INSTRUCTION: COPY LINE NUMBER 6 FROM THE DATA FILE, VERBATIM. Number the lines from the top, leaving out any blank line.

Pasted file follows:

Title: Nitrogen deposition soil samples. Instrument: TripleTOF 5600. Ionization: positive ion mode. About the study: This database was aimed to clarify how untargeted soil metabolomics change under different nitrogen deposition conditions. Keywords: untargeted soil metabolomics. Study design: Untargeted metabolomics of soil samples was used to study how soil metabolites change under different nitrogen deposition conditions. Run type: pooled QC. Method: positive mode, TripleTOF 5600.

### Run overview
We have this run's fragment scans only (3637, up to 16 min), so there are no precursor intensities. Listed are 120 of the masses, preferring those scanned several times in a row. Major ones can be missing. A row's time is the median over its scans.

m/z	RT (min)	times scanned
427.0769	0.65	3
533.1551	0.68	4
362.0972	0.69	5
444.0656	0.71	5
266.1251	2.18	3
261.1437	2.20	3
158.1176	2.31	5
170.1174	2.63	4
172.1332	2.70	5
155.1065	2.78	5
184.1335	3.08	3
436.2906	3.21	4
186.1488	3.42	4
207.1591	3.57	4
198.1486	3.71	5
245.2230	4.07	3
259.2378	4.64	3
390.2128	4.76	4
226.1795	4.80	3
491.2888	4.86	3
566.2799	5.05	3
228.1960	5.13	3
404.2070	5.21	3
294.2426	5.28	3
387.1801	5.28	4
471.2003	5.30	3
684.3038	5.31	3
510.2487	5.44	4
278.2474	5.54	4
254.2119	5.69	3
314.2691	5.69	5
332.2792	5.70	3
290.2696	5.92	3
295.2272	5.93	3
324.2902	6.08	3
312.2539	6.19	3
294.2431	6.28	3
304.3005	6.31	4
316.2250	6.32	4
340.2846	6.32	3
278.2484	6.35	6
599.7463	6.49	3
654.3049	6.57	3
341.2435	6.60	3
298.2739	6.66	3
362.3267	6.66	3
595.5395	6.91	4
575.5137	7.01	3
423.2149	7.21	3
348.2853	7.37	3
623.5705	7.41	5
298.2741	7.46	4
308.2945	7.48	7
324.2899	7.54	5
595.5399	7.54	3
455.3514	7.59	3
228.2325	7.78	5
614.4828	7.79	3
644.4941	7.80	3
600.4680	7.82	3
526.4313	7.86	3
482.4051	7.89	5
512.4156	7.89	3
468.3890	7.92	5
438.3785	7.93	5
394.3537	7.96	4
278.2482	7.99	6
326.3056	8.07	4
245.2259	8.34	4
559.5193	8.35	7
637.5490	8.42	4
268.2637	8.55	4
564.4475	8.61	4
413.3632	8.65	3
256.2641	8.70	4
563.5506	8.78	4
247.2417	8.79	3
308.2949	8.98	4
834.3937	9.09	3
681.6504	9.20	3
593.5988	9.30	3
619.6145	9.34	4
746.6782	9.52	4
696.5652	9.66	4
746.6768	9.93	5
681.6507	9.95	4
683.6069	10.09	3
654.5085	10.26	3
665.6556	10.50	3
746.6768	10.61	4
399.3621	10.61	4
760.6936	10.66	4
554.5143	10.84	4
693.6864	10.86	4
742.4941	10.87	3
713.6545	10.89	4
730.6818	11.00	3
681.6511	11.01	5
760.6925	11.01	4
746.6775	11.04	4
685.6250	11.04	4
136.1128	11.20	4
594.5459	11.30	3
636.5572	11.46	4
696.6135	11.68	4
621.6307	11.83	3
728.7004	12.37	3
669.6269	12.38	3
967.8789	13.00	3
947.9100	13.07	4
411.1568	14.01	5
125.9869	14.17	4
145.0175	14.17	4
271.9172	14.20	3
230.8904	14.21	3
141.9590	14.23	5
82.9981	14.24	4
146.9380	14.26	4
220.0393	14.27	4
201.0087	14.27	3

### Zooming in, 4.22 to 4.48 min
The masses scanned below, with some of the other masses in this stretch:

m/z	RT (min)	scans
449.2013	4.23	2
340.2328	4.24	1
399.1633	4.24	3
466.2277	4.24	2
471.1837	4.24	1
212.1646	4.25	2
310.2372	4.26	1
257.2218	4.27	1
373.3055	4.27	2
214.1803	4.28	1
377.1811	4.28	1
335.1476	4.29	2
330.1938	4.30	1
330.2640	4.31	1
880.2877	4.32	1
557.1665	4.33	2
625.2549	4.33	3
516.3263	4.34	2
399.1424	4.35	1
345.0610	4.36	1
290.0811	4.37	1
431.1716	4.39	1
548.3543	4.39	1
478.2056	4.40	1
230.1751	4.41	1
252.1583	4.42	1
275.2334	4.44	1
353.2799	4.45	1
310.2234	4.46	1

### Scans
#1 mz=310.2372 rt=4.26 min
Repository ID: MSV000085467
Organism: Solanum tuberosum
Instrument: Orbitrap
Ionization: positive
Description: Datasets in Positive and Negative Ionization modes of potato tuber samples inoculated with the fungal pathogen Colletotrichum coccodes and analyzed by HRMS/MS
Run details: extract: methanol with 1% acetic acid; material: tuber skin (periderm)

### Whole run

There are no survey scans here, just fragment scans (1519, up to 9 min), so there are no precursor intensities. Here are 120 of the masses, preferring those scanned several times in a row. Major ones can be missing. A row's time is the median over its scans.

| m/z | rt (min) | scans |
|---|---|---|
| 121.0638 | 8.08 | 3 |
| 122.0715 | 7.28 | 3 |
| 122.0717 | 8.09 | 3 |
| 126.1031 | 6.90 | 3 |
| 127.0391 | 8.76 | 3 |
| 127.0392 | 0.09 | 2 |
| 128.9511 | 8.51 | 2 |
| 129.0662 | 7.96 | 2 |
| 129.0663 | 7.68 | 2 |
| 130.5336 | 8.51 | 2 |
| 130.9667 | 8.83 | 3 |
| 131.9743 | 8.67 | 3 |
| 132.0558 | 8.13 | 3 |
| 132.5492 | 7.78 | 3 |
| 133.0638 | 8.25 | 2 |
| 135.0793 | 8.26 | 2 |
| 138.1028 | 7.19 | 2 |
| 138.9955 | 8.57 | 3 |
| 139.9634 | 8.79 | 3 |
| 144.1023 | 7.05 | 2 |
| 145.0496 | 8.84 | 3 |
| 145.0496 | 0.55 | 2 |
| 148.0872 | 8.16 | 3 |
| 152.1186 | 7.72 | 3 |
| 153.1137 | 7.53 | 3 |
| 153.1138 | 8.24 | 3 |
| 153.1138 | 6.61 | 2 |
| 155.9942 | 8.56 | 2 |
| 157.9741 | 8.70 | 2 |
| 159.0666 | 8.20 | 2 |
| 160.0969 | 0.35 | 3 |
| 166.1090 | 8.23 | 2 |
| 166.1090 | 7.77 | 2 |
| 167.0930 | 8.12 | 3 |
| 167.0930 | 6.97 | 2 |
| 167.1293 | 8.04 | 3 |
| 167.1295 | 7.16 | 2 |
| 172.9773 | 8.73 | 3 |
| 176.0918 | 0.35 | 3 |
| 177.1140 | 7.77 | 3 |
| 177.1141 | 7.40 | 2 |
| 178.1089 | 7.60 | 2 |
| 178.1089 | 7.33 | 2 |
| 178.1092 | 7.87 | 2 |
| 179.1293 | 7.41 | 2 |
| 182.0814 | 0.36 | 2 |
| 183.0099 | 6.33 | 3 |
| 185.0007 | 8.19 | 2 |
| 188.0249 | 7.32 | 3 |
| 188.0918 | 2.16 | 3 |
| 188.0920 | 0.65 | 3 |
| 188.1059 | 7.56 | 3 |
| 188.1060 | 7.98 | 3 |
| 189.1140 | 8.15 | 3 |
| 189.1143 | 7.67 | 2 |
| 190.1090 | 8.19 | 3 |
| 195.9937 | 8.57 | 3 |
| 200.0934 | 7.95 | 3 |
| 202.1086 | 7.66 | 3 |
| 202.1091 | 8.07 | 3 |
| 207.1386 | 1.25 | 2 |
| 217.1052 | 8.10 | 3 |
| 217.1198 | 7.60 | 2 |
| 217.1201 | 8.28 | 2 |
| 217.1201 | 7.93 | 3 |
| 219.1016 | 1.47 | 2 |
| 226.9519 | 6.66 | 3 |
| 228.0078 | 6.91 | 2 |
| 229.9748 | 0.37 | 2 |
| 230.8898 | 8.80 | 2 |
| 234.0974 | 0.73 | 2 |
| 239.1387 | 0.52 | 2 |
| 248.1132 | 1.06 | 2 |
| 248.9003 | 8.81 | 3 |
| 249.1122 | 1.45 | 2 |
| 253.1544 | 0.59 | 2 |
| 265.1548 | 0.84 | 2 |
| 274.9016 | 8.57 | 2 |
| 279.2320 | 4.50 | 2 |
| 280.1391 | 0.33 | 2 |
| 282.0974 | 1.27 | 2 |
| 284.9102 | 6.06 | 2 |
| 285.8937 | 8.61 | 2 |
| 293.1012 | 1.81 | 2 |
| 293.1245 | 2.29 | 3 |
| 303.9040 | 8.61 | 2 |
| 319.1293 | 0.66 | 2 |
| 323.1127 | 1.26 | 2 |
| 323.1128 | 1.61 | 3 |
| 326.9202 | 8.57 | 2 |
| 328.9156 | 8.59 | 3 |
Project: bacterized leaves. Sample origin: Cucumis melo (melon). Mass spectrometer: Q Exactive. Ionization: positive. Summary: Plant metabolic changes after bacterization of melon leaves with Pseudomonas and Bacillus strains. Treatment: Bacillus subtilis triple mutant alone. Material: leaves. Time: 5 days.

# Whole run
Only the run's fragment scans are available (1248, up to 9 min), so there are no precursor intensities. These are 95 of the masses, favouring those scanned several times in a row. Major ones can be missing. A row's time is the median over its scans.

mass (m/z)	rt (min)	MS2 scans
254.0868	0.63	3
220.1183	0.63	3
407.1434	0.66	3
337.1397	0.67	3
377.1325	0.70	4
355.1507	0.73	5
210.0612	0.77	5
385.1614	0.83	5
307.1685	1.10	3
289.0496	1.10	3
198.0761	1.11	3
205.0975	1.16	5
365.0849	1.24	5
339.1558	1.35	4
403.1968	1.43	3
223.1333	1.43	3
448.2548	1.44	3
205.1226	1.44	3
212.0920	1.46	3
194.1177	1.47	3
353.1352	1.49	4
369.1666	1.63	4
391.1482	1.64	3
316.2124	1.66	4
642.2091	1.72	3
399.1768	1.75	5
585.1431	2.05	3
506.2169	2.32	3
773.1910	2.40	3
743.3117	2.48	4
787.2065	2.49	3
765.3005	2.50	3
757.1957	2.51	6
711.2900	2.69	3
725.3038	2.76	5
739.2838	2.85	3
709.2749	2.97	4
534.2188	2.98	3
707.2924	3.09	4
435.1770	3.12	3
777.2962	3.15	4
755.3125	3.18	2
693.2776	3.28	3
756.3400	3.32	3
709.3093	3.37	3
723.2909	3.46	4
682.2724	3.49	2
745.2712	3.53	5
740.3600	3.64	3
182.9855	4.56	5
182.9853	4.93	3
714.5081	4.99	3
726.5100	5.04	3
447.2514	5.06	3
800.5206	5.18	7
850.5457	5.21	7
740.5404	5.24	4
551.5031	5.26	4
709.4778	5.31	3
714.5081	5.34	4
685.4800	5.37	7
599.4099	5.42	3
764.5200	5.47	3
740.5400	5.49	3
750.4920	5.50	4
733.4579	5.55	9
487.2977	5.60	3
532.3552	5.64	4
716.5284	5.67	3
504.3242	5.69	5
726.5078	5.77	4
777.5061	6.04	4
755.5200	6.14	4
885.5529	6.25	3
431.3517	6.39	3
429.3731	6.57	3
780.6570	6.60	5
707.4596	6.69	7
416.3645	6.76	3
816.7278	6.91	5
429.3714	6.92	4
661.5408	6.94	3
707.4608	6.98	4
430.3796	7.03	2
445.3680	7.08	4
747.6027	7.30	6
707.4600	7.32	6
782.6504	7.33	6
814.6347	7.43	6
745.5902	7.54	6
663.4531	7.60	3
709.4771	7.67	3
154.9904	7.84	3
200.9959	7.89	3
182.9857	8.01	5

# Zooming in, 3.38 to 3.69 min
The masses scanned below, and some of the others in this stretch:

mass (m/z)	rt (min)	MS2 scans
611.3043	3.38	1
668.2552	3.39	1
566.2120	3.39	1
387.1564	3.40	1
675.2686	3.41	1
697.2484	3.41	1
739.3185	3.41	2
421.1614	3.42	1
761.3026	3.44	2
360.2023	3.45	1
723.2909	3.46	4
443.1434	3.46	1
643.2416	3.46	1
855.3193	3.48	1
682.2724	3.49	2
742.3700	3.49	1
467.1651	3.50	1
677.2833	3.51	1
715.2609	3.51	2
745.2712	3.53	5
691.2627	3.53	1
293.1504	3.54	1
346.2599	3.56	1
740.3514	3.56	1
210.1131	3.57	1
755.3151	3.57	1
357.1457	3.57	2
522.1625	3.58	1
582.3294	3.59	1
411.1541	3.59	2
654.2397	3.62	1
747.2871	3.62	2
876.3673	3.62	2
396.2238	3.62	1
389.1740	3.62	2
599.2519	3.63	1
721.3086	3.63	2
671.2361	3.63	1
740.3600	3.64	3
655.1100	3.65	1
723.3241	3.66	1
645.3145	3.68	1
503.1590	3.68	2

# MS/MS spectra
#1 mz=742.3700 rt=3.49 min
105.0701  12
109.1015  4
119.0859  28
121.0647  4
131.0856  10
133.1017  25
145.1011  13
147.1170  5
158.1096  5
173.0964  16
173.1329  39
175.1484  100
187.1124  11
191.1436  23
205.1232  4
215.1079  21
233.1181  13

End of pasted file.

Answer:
533.1551	0.68	4